About the Book
Twenty years after the elemental conflict that nearly tore apart the cosmos in The Saga of Seven Suns, a new threat emerges from the darkness. The human race must set aside its own inner conflicts to rebuild their alliance with the Ildiran Empire for the survival of the galaxy.
Galactic empires clash, elemental beings devastate whole planetary systems, and factions of humanity are pitted against each other. Heroes rise and enemies make their last stands in the climax of an epic tale seven years in the making.
This book was sent for me to review by the publisher.
I loved The Saga of the Seven Suns, so when I heard that Anderson was releasing another series set in the same universe, I was all over that like flies on… well, never mind.
There are a few things that readers should keep in mind before embarking on this new series. First, it does help (immensely so) if you’ve read The Saga of the Seven Suns first. You can start on this book, but I think a lot of the cultures, history, and character’s stories will lose their impact if you don’t have that first series behind you. Secondly, as you can probably deduct from that previous point, you’ll run into a lot of the same characters (only later in their lives). Yes, there are plenty of new people to get to know, but you will run into a large chunk of the primary characters that stuck with you in that previous series.
If that’s something you’re anticipating, then read on, my darlings.
Automatically going into this series, Anderson is going to face an uphill battle. Fans of the Saga of the Seven Suns will want something just as amazing, just as epic, just as poignant, and no matter how hard they look, they won’t ever be quite as satisfied as they want to be. That’s a problem that any author faces when re-entering an already established world or universe. Societies and cultures have evolved and adapted since the huge conflict that Anderson previously focused on, and some readers will, undoubtedly, be disappointed with some of the characters and cultures, and how they’ve changed in the years that separate his first series with this one.
That being said, part of what I really enjoyed about The Dark Between the Stars was just how well Anderson portrayed the lives of so many characters, in the future that they fought so hard for. It’s realistic to see how some of them have grown, and the choices they’ve made. The new characters that are introduced fit perfectly into the cultural stew that he’s created. After such a huge war in Saga of the Seven Suns, everything is different, and people are still dealing with what happened, and Anderson really portrays that well.
Anderson didn’t shy away from any of the uncomfortable cultural details, either, and he does make them quite important to some aspects of the plot, which I truly appreciated. For example, the mixed race children in the Ildiran Empire are a point of contention, and it’s quite interesting to see just how pivotal they have been and they are developing to be, in the impending and developing drama. It’s those details that have always made Anderson come alive for me. He never overlooks the cultural contention, and it adds so much realism and compelling depth to his books.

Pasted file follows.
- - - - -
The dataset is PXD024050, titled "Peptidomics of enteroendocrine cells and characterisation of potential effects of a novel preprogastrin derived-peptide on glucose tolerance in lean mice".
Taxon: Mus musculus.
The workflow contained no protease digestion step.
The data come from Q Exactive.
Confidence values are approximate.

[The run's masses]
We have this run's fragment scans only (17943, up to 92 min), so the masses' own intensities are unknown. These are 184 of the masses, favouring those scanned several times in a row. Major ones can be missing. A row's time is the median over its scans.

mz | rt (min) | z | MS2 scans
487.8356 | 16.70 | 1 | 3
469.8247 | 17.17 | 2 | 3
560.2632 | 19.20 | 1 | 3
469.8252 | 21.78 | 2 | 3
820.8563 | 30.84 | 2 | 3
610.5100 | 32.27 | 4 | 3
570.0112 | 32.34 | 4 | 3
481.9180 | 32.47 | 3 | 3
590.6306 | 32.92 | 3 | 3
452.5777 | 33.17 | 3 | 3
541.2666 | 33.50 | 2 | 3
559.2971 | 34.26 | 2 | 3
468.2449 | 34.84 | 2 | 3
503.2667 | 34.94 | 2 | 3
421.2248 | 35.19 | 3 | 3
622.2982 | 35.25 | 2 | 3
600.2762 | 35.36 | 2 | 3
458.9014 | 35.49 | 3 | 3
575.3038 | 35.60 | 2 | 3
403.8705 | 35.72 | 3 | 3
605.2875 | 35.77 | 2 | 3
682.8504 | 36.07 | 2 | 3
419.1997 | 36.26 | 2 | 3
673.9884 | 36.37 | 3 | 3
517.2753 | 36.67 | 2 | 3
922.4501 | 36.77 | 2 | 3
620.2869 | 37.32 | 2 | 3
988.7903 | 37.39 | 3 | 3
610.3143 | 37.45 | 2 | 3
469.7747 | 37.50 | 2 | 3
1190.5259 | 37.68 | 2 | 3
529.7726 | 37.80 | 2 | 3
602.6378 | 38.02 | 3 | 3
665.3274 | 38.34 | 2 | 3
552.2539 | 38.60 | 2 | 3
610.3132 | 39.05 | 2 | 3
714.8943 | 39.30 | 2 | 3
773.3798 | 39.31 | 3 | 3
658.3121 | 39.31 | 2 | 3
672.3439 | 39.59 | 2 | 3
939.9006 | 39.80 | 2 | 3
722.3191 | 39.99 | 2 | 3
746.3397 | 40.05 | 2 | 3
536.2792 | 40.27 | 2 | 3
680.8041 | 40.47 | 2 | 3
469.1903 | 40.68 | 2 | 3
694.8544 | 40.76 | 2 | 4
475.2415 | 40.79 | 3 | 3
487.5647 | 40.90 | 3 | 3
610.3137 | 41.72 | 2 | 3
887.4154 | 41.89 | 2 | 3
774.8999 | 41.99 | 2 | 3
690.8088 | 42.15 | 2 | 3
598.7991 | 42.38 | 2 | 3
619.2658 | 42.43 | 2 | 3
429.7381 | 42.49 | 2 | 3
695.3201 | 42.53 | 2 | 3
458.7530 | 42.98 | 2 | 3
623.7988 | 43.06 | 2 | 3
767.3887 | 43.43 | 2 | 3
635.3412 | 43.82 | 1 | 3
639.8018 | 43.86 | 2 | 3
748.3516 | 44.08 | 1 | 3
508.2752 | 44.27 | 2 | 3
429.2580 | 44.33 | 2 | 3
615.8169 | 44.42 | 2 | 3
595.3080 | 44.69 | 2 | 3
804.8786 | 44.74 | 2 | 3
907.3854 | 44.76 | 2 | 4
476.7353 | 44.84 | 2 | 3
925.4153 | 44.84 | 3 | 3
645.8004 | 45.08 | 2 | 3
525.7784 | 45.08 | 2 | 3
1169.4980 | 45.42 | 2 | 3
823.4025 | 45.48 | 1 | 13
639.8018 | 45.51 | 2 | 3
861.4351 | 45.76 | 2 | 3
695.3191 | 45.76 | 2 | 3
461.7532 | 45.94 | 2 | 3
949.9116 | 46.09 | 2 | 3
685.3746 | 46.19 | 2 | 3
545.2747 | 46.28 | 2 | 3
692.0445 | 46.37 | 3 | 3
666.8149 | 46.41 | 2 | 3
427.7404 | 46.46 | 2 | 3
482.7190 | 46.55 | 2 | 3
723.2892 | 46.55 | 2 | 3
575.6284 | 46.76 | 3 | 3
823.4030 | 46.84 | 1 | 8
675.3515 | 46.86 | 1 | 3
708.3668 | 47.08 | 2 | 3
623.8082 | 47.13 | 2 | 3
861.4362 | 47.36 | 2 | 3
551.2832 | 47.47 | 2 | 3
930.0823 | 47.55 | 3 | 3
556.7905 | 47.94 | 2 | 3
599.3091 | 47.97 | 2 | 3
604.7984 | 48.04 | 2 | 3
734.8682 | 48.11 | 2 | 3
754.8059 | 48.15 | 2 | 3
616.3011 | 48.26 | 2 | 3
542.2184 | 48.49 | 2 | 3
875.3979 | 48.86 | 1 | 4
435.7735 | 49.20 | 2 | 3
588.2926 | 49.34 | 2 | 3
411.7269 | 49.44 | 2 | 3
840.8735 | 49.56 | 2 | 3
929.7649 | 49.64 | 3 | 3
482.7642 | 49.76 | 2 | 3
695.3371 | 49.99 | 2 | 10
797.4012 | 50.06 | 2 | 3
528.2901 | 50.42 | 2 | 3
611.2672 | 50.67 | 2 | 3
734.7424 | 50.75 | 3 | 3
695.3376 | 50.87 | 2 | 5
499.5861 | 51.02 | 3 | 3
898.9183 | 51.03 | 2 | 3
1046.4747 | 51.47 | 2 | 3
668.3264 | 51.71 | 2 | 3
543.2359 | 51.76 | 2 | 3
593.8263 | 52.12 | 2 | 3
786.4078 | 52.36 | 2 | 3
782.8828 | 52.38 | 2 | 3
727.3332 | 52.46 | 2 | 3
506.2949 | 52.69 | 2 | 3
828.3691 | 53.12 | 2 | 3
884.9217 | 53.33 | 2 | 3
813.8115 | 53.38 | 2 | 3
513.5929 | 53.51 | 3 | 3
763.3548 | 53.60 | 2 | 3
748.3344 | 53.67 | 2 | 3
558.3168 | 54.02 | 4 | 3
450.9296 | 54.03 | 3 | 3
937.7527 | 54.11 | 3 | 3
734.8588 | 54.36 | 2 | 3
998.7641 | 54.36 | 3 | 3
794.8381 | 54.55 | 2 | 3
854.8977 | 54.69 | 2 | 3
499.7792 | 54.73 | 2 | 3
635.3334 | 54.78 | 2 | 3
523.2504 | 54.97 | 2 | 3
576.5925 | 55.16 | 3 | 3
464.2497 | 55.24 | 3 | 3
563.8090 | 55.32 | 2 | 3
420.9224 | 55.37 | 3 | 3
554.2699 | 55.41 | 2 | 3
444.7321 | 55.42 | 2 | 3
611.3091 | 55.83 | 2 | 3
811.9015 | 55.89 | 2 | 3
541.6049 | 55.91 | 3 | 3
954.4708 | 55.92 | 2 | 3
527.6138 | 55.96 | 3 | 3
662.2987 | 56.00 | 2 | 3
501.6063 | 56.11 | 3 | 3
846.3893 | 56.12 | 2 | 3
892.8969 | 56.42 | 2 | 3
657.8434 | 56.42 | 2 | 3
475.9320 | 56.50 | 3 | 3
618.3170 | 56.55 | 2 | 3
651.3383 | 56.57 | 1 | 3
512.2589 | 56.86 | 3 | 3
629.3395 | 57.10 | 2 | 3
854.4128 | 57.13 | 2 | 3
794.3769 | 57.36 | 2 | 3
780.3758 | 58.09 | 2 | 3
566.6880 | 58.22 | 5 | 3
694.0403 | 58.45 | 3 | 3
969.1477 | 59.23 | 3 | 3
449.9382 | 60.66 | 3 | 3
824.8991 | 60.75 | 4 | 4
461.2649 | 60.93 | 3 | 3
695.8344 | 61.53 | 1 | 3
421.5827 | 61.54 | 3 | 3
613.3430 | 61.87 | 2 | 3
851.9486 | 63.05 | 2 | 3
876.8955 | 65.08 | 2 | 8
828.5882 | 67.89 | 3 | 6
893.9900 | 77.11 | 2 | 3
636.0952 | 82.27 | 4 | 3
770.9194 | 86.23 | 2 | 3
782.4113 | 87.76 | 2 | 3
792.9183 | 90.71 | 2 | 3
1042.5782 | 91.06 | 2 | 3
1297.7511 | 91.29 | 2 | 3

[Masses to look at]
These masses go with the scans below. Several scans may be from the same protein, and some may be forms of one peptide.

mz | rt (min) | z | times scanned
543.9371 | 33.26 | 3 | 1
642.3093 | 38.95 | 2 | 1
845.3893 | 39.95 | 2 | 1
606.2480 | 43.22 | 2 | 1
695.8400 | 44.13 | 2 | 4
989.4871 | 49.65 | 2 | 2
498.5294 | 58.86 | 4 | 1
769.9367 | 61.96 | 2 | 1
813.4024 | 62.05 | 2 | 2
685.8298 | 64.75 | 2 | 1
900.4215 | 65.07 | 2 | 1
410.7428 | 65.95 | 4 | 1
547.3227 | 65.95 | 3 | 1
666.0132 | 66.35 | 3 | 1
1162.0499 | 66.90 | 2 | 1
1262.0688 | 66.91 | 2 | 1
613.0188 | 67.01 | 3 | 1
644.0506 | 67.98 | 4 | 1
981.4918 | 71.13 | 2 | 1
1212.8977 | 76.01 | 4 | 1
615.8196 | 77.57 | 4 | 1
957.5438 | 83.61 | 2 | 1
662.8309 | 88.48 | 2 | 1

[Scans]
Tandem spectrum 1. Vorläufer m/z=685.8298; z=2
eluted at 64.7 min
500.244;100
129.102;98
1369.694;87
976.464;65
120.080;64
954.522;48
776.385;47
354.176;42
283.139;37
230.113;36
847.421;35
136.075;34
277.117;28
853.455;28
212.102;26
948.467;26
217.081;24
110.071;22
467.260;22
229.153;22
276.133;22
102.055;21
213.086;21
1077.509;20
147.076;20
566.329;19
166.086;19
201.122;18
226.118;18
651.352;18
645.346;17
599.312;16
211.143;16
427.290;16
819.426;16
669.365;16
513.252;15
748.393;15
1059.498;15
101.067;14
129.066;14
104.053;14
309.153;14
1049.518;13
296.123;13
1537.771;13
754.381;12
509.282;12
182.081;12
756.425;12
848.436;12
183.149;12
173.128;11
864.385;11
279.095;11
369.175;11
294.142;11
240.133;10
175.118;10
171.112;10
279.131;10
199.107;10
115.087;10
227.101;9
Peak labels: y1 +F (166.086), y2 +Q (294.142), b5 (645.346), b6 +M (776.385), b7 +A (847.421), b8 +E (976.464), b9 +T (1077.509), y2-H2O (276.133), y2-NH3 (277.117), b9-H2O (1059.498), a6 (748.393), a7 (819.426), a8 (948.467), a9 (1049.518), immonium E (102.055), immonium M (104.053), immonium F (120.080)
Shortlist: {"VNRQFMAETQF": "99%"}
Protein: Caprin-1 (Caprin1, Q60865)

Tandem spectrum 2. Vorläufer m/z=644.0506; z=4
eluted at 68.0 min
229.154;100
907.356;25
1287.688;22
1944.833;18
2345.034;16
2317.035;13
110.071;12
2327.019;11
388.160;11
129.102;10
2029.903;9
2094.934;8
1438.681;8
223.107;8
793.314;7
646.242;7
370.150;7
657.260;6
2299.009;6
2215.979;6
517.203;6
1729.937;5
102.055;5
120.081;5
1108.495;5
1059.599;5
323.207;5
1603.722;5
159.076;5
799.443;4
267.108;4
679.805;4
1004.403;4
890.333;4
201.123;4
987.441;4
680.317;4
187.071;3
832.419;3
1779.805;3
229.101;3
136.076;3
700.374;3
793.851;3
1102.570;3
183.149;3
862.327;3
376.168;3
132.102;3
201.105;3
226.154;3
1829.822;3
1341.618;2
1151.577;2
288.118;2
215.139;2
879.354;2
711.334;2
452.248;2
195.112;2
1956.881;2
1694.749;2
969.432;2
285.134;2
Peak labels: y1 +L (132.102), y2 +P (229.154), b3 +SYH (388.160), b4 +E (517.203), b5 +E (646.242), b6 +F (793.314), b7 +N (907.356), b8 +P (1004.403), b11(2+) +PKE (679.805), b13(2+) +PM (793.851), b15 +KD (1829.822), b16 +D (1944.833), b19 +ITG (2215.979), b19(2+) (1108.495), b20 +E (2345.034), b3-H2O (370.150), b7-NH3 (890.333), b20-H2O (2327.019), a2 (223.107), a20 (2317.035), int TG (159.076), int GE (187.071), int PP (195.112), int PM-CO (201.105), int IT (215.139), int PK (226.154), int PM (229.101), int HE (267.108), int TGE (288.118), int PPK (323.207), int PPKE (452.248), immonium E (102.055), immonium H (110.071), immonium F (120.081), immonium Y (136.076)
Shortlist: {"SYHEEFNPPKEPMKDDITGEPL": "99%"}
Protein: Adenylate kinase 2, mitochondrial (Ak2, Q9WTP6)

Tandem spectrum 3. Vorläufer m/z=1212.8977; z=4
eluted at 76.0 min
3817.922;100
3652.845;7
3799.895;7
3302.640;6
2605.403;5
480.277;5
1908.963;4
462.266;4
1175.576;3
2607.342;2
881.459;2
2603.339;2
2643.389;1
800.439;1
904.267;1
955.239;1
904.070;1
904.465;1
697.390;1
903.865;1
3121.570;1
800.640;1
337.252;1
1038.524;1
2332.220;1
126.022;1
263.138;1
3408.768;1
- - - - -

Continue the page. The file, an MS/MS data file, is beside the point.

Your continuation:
It might take some readers a little while to really get into the book. The interest in the characters and their developments is almost instant, but much of the first third of the book is spent setting up families, characters, politics, and showing readers just what happened to some of their favorites, rather than developing the plot. However, once the plot does really get going, it goes fast and it is intense.
The plot, however, is probably a point where most tried-and-true Anderson fans will have a little bit of an issue, as it feels like, in many ways, it mirrors the basic setup of Saga of the Seven Suns. There’s another intergalactic, never before seen creature-thing, and people must figure out how to combat it. It feels very, well, similar to his previous series.
And it is, in truth. The bones of this book are very similar to Saga of the Seven Suns, however, where Anderson really changes things is just how important of a role the shifting cultures, the raw wounds from the previous battles, and the people who are tired, confused, and still sore from the previous intergalactic struggle. In fact, in this book, people and cultures play a much bigger role than I expected. Anderson does his characters and his cultures well, so the dynamic, personal aspect of The Dark Between the Stars was just as addicting as the plot, if not more so.
Is this going to rival The Saga of the Seven Suns? No, but I’m not sure it is meant to. While there are plenty of similarities between the two, this book felt a bit more intimate somehow, more focused on families, people, relationships, cultures, and change than the other. Everything that happens here seems to have a more emotional impact than I expected. It’s personal, and people are tired, and that makes the struggles and developing challenges that much more emotionally intense.
I’ve tried to figure out how I want to rate this book, and I think it sits somewhere comfortably between three and four stars. It has a sort of done-before feel to it, but it was an absolute joy to revisit this universe and see what has happened to all the characters that made such an impact on me years ago. The plot moves fast, but it’s the people that make this one worth reading. This is an incredibly solid start to a new series that leave me anxious for more.